J Crew, JC Penney Score a ‘Nice’ on Holiday Gift Catalog Scorecard
The annual Naughty/Nice List holiday gift catalog scorecard shows that 12 of 21 companies earned a “nice” rating for four sustainability related metrics.
Each year, Forest Ethics rates retailers on their gift catalogs and other mailings as judged by the avoidance of paper from endangered forests, the use of Forest Stewardship Council-certified paper, use of recycled content and paper reduction.
Six companies landed in the “checking twice” ratings area and five companies received a “naughty” rating. To view the scorecard, click here (PDF).
Among the “nice” companies, Timberland was lauded for stopping the printing of catalogs altogether and going to an online-only model.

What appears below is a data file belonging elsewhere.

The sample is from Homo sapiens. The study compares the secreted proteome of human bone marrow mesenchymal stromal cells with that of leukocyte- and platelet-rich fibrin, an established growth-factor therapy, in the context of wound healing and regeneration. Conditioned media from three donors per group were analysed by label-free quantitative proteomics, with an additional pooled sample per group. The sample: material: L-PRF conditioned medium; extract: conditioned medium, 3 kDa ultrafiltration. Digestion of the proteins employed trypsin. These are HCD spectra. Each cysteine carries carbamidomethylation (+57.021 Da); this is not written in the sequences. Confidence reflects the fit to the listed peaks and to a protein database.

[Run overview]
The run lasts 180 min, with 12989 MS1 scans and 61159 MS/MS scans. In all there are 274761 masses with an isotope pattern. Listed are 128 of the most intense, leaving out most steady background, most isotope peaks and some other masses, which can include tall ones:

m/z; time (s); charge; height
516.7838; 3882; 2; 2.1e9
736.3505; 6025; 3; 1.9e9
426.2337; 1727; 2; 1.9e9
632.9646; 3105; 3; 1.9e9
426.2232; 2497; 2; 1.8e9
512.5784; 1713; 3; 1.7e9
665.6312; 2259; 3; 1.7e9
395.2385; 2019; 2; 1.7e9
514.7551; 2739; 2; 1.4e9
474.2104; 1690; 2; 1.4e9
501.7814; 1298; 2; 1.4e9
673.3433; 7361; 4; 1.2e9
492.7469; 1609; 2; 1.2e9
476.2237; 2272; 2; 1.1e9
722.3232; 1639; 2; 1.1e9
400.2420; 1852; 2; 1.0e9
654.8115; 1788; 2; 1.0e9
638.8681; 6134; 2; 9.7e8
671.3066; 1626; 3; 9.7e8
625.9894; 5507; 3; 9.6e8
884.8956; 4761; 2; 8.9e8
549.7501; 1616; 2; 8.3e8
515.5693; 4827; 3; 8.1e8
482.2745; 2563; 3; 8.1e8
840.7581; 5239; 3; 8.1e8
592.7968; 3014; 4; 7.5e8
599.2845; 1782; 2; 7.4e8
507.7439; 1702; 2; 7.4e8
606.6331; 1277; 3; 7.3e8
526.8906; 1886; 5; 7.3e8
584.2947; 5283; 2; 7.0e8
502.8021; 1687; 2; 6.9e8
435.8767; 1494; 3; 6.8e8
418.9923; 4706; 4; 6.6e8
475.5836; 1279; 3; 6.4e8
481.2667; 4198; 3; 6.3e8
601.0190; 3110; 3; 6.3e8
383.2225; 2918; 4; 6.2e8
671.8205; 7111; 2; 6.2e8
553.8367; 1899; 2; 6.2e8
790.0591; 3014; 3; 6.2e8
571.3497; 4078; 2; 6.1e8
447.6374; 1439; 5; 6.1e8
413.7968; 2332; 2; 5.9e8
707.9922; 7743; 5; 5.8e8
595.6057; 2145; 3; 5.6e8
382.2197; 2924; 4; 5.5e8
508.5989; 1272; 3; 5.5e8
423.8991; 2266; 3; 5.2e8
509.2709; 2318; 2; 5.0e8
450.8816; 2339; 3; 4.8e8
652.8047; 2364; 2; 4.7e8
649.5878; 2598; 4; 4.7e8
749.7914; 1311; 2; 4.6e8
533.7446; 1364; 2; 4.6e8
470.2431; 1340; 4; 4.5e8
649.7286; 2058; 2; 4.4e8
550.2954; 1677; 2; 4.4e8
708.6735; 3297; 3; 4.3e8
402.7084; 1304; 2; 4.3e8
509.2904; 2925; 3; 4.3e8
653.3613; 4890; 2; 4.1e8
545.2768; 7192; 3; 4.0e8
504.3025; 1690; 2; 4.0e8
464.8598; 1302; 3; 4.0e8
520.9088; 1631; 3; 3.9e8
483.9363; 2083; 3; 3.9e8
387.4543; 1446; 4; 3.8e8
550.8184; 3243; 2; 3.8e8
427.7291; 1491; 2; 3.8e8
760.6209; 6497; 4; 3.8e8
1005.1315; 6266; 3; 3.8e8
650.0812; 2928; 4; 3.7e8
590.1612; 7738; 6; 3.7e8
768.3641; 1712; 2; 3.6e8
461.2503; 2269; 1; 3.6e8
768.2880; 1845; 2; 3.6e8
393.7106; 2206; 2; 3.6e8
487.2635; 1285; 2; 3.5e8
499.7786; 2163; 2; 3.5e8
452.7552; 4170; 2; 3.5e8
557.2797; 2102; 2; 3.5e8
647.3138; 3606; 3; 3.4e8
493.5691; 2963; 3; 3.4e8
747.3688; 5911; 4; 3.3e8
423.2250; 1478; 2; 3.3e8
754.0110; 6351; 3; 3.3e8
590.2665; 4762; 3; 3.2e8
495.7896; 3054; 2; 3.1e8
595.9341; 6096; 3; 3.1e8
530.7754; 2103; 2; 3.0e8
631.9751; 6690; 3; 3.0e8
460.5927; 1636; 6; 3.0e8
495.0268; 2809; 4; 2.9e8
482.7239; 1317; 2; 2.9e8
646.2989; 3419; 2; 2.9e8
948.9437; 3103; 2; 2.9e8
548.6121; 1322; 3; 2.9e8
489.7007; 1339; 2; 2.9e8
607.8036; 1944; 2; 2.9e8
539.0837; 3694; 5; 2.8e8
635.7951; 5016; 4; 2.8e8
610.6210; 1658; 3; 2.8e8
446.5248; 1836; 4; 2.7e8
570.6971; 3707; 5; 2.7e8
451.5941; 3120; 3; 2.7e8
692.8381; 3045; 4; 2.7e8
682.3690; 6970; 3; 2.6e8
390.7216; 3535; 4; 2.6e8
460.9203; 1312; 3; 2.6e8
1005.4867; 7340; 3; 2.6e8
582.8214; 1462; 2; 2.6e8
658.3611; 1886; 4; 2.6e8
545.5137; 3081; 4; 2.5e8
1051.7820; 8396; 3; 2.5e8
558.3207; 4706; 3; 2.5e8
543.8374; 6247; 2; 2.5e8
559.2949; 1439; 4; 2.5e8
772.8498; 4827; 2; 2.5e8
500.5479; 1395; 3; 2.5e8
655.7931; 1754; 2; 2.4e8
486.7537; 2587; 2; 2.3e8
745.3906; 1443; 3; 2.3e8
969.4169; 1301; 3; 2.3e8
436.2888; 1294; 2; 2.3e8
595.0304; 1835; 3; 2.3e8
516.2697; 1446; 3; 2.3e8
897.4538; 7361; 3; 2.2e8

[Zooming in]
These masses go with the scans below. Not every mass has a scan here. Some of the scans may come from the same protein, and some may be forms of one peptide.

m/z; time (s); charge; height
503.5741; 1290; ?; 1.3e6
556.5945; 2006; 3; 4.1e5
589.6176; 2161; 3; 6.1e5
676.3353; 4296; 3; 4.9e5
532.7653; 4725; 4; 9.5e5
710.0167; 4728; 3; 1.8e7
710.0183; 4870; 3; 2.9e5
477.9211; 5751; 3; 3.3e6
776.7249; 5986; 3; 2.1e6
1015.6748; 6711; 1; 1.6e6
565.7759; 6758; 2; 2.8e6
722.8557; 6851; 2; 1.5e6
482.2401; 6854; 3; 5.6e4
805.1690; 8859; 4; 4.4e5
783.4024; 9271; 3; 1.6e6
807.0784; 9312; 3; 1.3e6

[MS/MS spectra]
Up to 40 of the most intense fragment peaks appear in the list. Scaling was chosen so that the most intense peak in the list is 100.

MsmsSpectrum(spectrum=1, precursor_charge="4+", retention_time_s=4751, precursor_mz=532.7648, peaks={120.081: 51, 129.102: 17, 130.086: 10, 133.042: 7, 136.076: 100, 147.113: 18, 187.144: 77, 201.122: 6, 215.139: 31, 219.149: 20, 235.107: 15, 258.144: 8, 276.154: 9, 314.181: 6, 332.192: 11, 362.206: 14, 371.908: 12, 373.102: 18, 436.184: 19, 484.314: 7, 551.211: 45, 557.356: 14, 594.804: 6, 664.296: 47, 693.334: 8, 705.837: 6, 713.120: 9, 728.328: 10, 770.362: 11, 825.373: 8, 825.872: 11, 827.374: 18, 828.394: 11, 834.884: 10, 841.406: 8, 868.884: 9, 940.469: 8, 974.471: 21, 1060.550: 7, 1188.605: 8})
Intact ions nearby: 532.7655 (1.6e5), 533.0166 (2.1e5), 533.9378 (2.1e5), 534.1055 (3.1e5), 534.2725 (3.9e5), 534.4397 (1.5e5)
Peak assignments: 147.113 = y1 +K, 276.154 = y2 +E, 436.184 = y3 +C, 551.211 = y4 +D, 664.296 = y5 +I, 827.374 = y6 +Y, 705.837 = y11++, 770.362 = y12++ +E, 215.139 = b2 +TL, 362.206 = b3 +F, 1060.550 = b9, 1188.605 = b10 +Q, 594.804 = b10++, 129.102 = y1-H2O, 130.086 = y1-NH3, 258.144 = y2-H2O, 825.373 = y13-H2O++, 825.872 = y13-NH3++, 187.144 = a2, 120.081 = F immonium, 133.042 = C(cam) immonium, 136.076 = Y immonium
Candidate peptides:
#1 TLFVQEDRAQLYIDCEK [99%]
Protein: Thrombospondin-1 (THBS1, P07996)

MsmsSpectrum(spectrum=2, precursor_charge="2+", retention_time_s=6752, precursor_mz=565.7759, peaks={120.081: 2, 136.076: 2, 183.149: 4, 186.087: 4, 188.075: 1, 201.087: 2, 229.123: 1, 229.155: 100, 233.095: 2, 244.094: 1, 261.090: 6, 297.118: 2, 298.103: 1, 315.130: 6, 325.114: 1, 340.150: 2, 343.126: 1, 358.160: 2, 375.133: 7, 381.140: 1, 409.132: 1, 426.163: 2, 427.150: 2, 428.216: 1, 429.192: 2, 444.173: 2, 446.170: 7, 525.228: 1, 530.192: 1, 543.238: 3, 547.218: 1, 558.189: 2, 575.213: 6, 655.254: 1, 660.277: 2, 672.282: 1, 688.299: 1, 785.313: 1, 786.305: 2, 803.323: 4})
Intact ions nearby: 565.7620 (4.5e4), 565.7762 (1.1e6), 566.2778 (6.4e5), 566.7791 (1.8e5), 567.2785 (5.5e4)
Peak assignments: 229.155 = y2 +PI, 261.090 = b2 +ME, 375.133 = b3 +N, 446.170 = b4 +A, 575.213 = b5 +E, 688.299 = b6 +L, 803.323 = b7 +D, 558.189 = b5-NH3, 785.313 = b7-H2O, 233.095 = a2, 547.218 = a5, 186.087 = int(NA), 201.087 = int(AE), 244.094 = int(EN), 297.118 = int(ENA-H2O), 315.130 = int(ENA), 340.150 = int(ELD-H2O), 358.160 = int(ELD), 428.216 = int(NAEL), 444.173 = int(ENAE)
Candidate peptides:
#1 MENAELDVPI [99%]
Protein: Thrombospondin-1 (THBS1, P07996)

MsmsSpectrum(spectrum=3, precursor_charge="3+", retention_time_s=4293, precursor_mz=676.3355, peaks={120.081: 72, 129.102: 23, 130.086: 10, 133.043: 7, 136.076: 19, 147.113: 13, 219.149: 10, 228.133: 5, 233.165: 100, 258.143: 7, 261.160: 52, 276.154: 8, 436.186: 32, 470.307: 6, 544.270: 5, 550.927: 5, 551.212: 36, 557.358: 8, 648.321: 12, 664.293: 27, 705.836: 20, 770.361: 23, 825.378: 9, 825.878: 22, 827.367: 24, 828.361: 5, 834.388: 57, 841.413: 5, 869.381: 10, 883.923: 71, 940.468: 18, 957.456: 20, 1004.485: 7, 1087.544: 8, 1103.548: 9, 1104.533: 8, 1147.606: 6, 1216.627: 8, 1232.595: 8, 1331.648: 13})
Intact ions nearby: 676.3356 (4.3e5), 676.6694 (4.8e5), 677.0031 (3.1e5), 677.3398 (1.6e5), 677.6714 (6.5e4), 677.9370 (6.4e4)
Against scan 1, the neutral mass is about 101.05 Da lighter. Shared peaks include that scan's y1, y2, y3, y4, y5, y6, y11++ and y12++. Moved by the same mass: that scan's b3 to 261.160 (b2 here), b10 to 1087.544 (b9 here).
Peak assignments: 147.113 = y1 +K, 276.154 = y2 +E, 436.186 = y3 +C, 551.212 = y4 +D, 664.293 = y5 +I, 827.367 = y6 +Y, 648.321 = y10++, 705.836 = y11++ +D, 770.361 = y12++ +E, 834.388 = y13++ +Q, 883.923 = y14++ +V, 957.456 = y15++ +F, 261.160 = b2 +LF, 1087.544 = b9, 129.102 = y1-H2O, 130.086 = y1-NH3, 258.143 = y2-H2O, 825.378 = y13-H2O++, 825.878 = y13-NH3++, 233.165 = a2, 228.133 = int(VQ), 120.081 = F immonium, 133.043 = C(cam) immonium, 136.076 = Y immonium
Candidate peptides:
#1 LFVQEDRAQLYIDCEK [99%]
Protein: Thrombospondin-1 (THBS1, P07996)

Patagonia was singled out for using the highest percentage of post-consumer recycled product in its catalogs.
Macy’s/Bloomingdale’s phased out the Bloomingdale’s catalog and increased post-consumer recycled content from 10 percent to 30 percent for other catalogs.
Crate & Barrel catalogs are printed entirely on FSC-certified paper, as are those from Williams Sonoma.
JC Penney was praised for cutting out the printing of its so-called “Big Book” catalogs.
Among companies in the “naughty” range, Sears is accused of greenwashing in its paper policy, while Neiman Marcus, Eddie Bauer, Citi and Chase did not respond to the Forest Ethics survey that the report card was based on.
Below are the “checking twice” and “naughty” companies.
Stay Up-to-Date On Environmental Management, Energy & Sustainability News with EL's Free Daily Newsletter
Energy Manager News
- EPA Enacts Clean Power Plan, But Delays the Start Date
- Why the Clean Power Plan Will Survive in Court
- PG&E Proposes Net Metering Charge for New Solar Customers
- Verisae Incorporates Urjanet’s Utility Data
- Industrial Power Supplies Eliminate Need for Enclosures
- Commercial HVAC Systems Market to Reach $47.5B in 2024
- Developing Energy Efficient Electronics with Wide Bandgap Semiconductors
- 365 Companies Throw Support Behind EPA’s Clean Power Plan